When something like a big table is delivered to the studio, sometimes I walk straight past it and go to my desk and switch on my emails, with my coat on. And the staff is all like looking at me like, “aren’t you going to look at it? What do you think about it?” And I say, it’s perfect. Because it’s fucking perfect. I know it, I’m just waiting for the thing to arrive in front of my eyes and I don’t need to go and crawl around it and analyze it, I can do that in a glance. Who would want to be with a pilot who couldn’t be like that? You need a pilot who goes *bang* something coming, reflexes, instantaneous understanding of the objective of what you’re looking for. It’s not because I don’t care, it’s that I know if it’s good or bad in an instant, which comes with a life’s commitment to form.
So, you don’t let self-doubt get to you? Do you worry about the unknowns?
I just have a go. I’m not going to bungee jump or do things like that. They say people with imaginations can’t bungee jump, and I don’t need to get a thrill like that to be alive. A girl asked me yesterday if I ever need to be high in order to create and I said absolutely not — that’s the kiss of death. I do have self-doubt; everybody has self doubt.
During your keynote you talked about your design of the Japan Airlines first class seat and how you sought out the finest leather craftsman; so what I’m wondering is how important are those relationships in realizing your designs?
Well, you got to do the best you can! I associate flight with lightness, and I associate lightness with brightness, and I associate brightness with whiteness. The things that I produce look newly born, virginal, like they were just made, incredibly fresh and that’s what I wanted to achieve with Japan Airlines.
The seats are made by Poltrona Frau, one of the greatest leather furniture companies in the world who also has a division that makes the seats for Ferrari. They were so happy that Japan Airlines put a booklet about me in the seat pocket of every seat so that every executive in Japan, every president of every corporation in Japan can sit there reading about me – you can’t buy that could you?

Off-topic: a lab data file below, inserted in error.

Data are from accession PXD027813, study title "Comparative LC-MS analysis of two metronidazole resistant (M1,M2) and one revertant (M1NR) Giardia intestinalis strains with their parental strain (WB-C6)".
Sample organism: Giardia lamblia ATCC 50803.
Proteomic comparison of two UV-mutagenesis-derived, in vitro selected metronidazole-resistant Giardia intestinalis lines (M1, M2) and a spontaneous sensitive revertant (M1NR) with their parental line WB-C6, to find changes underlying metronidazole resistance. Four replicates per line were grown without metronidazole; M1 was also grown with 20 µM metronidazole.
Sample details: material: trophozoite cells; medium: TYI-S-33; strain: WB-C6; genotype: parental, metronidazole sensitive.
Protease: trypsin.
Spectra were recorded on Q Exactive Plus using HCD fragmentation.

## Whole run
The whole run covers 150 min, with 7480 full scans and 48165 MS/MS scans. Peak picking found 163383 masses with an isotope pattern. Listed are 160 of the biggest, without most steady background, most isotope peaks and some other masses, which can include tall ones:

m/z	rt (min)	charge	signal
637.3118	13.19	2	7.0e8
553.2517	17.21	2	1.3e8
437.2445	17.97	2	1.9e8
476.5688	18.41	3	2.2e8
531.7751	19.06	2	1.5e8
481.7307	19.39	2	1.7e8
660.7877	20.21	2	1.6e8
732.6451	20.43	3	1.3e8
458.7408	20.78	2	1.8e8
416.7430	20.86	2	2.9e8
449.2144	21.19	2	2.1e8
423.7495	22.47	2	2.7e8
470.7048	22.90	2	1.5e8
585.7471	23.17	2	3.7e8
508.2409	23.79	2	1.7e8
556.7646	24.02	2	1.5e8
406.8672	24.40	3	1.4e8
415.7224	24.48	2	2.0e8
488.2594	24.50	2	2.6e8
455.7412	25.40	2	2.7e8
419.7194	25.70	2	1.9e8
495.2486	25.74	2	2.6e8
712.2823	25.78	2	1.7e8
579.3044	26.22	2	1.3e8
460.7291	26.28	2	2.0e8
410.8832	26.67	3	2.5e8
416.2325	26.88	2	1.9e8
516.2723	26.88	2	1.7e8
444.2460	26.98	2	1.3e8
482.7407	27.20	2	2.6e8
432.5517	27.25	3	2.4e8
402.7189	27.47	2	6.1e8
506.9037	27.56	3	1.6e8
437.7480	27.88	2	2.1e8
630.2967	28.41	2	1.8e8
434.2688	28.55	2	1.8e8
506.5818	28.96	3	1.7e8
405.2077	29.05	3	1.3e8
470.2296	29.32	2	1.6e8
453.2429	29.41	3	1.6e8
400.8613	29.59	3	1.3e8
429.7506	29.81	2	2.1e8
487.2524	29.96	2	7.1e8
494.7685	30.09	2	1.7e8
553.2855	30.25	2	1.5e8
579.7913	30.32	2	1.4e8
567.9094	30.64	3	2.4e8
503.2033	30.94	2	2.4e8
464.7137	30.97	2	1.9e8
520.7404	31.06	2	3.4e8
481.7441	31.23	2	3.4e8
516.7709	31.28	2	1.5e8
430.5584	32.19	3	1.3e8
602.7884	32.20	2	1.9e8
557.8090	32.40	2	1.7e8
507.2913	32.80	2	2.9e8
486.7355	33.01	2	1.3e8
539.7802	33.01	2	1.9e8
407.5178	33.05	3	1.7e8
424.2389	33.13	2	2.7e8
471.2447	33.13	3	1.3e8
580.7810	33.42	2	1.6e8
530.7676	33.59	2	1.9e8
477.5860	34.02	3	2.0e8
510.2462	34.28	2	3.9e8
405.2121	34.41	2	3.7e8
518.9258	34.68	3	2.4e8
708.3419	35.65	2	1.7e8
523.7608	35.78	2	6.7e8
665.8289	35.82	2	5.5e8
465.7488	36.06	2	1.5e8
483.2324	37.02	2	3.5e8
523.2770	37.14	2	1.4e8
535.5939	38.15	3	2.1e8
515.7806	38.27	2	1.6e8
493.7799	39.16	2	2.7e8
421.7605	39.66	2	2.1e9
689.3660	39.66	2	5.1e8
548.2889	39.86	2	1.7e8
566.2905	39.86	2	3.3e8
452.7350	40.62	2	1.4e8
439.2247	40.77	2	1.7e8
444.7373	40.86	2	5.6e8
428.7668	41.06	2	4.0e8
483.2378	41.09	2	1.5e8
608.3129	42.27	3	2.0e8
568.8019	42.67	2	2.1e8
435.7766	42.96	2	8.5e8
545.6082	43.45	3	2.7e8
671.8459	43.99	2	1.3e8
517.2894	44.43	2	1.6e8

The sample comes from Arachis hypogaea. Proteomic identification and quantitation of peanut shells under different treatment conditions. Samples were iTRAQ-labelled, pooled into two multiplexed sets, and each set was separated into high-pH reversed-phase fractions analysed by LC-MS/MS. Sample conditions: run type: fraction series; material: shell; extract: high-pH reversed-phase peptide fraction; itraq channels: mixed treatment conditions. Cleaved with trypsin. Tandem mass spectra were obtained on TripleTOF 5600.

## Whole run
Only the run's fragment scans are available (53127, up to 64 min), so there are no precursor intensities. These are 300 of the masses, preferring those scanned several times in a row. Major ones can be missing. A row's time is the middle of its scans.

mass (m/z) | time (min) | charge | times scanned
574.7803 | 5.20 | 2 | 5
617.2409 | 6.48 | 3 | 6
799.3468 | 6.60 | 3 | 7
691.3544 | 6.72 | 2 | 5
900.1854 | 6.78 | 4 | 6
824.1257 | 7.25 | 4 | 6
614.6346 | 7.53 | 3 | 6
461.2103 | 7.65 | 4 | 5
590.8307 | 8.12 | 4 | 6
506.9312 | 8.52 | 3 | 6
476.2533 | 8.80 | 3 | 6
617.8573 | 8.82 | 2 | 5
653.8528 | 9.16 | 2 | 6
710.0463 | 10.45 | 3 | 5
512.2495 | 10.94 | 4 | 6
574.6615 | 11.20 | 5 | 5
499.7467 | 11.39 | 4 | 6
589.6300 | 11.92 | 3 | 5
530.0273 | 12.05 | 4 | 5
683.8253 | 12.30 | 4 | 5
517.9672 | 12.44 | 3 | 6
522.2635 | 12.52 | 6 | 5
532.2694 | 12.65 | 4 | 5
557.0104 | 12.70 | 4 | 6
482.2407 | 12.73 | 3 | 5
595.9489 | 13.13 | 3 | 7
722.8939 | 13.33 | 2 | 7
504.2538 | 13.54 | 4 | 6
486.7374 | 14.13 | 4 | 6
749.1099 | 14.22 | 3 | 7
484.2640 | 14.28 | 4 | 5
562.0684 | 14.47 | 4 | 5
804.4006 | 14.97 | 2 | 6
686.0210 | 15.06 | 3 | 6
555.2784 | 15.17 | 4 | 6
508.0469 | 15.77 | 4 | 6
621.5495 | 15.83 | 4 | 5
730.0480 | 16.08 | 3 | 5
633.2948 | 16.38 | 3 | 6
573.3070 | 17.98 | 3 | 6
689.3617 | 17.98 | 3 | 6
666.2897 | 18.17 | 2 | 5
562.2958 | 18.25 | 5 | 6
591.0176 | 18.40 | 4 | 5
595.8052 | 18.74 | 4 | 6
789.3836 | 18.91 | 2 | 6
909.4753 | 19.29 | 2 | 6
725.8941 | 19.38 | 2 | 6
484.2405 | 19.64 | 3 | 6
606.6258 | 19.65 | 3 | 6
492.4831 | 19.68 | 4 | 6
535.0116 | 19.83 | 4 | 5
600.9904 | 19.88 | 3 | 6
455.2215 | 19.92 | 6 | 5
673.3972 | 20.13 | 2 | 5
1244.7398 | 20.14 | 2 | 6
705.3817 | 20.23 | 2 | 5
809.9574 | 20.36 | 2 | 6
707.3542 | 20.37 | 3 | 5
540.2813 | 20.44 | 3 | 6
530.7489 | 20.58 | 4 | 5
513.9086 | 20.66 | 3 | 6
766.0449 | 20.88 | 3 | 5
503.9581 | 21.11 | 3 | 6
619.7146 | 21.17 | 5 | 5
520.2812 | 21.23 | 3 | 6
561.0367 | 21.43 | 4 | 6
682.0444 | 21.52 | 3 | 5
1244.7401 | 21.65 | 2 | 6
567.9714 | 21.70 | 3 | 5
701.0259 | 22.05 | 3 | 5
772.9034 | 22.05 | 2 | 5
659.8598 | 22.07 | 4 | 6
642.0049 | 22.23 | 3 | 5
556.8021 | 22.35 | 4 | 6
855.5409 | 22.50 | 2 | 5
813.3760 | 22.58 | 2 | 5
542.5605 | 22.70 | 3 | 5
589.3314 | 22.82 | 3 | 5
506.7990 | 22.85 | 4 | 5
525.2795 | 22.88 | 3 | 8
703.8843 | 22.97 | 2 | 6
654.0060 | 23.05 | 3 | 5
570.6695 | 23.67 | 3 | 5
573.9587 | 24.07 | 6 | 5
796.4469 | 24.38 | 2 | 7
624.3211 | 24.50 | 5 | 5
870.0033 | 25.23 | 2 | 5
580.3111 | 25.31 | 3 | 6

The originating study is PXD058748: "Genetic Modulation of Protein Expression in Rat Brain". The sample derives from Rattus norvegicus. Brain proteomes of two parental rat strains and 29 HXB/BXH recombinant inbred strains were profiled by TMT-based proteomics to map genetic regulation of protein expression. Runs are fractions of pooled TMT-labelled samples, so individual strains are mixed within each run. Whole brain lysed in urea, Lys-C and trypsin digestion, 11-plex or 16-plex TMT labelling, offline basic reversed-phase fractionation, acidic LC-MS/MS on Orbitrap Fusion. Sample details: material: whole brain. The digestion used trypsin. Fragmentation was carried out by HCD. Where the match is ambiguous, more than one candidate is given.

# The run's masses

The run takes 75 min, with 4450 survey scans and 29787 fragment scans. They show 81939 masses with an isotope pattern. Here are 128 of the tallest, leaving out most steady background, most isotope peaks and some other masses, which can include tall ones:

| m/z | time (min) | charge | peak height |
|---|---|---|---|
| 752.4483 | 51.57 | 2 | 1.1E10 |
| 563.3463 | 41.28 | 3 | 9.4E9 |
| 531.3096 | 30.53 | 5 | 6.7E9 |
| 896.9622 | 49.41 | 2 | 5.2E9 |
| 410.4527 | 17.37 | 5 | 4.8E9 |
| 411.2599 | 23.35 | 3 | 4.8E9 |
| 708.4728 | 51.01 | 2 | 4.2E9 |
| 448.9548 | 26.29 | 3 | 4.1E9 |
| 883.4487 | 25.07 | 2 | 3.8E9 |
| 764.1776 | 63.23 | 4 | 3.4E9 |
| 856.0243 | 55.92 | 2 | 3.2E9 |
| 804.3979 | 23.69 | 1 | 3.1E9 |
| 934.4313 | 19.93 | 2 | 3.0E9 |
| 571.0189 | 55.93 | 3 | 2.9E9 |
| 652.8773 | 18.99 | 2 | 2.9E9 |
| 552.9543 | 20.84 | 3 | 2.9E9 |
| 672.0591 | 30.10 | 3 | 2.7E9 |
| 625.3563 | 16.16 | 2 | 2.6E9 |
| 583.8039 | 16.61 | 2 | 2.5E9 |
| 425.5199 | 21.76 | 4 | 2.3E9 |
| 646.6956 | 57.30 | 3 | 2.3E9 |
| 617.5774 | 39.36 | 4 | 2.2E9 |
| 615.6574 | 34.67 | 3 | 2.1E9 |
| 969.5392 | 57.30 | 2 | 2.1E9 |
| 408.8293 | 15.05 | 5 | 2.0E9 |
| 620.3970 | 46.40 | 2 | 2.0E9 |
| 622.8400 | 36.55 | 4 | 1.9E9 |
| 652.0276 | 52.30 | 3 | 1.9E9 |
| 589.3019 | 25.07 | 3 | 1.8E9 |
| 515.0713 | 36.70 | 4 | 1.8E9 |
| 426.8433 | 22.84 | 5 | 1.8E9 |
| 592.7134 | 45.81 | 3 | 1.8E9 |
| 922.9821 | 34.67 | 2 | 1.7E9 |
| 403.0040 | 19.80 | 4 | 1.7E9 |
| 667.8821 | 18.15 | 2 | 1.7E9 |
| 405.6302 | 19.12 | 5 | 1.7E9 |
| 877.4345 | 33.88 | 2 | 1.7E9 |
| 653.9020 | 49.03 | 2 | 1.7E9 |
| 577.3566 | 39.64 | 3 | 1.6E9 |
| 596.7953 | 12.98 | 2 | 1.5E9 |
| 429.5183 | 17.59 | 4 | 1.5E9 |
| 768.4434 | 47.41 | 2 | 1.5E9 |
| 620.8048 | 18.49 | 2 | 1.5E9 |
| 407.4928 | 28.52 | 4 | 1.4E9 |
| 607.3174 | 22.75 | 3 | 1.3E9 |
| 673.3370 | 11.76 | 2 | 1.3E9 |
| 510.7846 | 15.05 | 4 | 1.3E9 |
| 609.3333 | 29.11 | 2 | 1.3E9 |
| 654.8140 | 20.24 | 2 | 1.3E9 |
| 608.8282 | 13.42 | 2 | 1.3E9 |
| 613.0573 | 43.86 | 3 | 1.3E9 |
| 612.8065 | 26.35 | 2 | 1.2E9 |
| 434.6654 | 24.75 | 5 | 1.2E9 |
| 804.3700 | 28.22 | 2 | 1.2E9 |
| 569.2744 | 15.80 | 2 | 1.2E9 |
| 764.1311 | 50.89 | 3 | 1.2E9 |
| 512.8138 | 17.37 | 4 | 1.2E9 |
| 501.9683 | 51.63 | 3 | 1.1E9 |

But ultimately it’s about doing a good job, and you know there is no point in me doing an airline seat again unless I can do better than that seat.
What’s been your most memorable project, and why?
I haven’t got a clever answer for you — they come and go.
Now that you’ve designed a solar car, do you cross the car off your list and move onto the next thing (you talked about an airport yesterday)?
It is a bit of crossing stuff off the list. You could start crossing it off your list but that list is endless — there are lots of things that are left to design. And I like designing from that point of view because design is education. If you repeat, for example, if it means that you design sofas all the time, either you are going to make absolutely genius sofas or they are going to be awful because you are repeating yourself all the time.
When I’m in places like this show [IDSwest 2011], I think that I should participate more, calm things for awhile and just do a beautiful bed where you can place your book on the side… nothing that is going to change the world, but something that I can show and make a contribution with.
Lovegrove portrait by Aaron De Simone.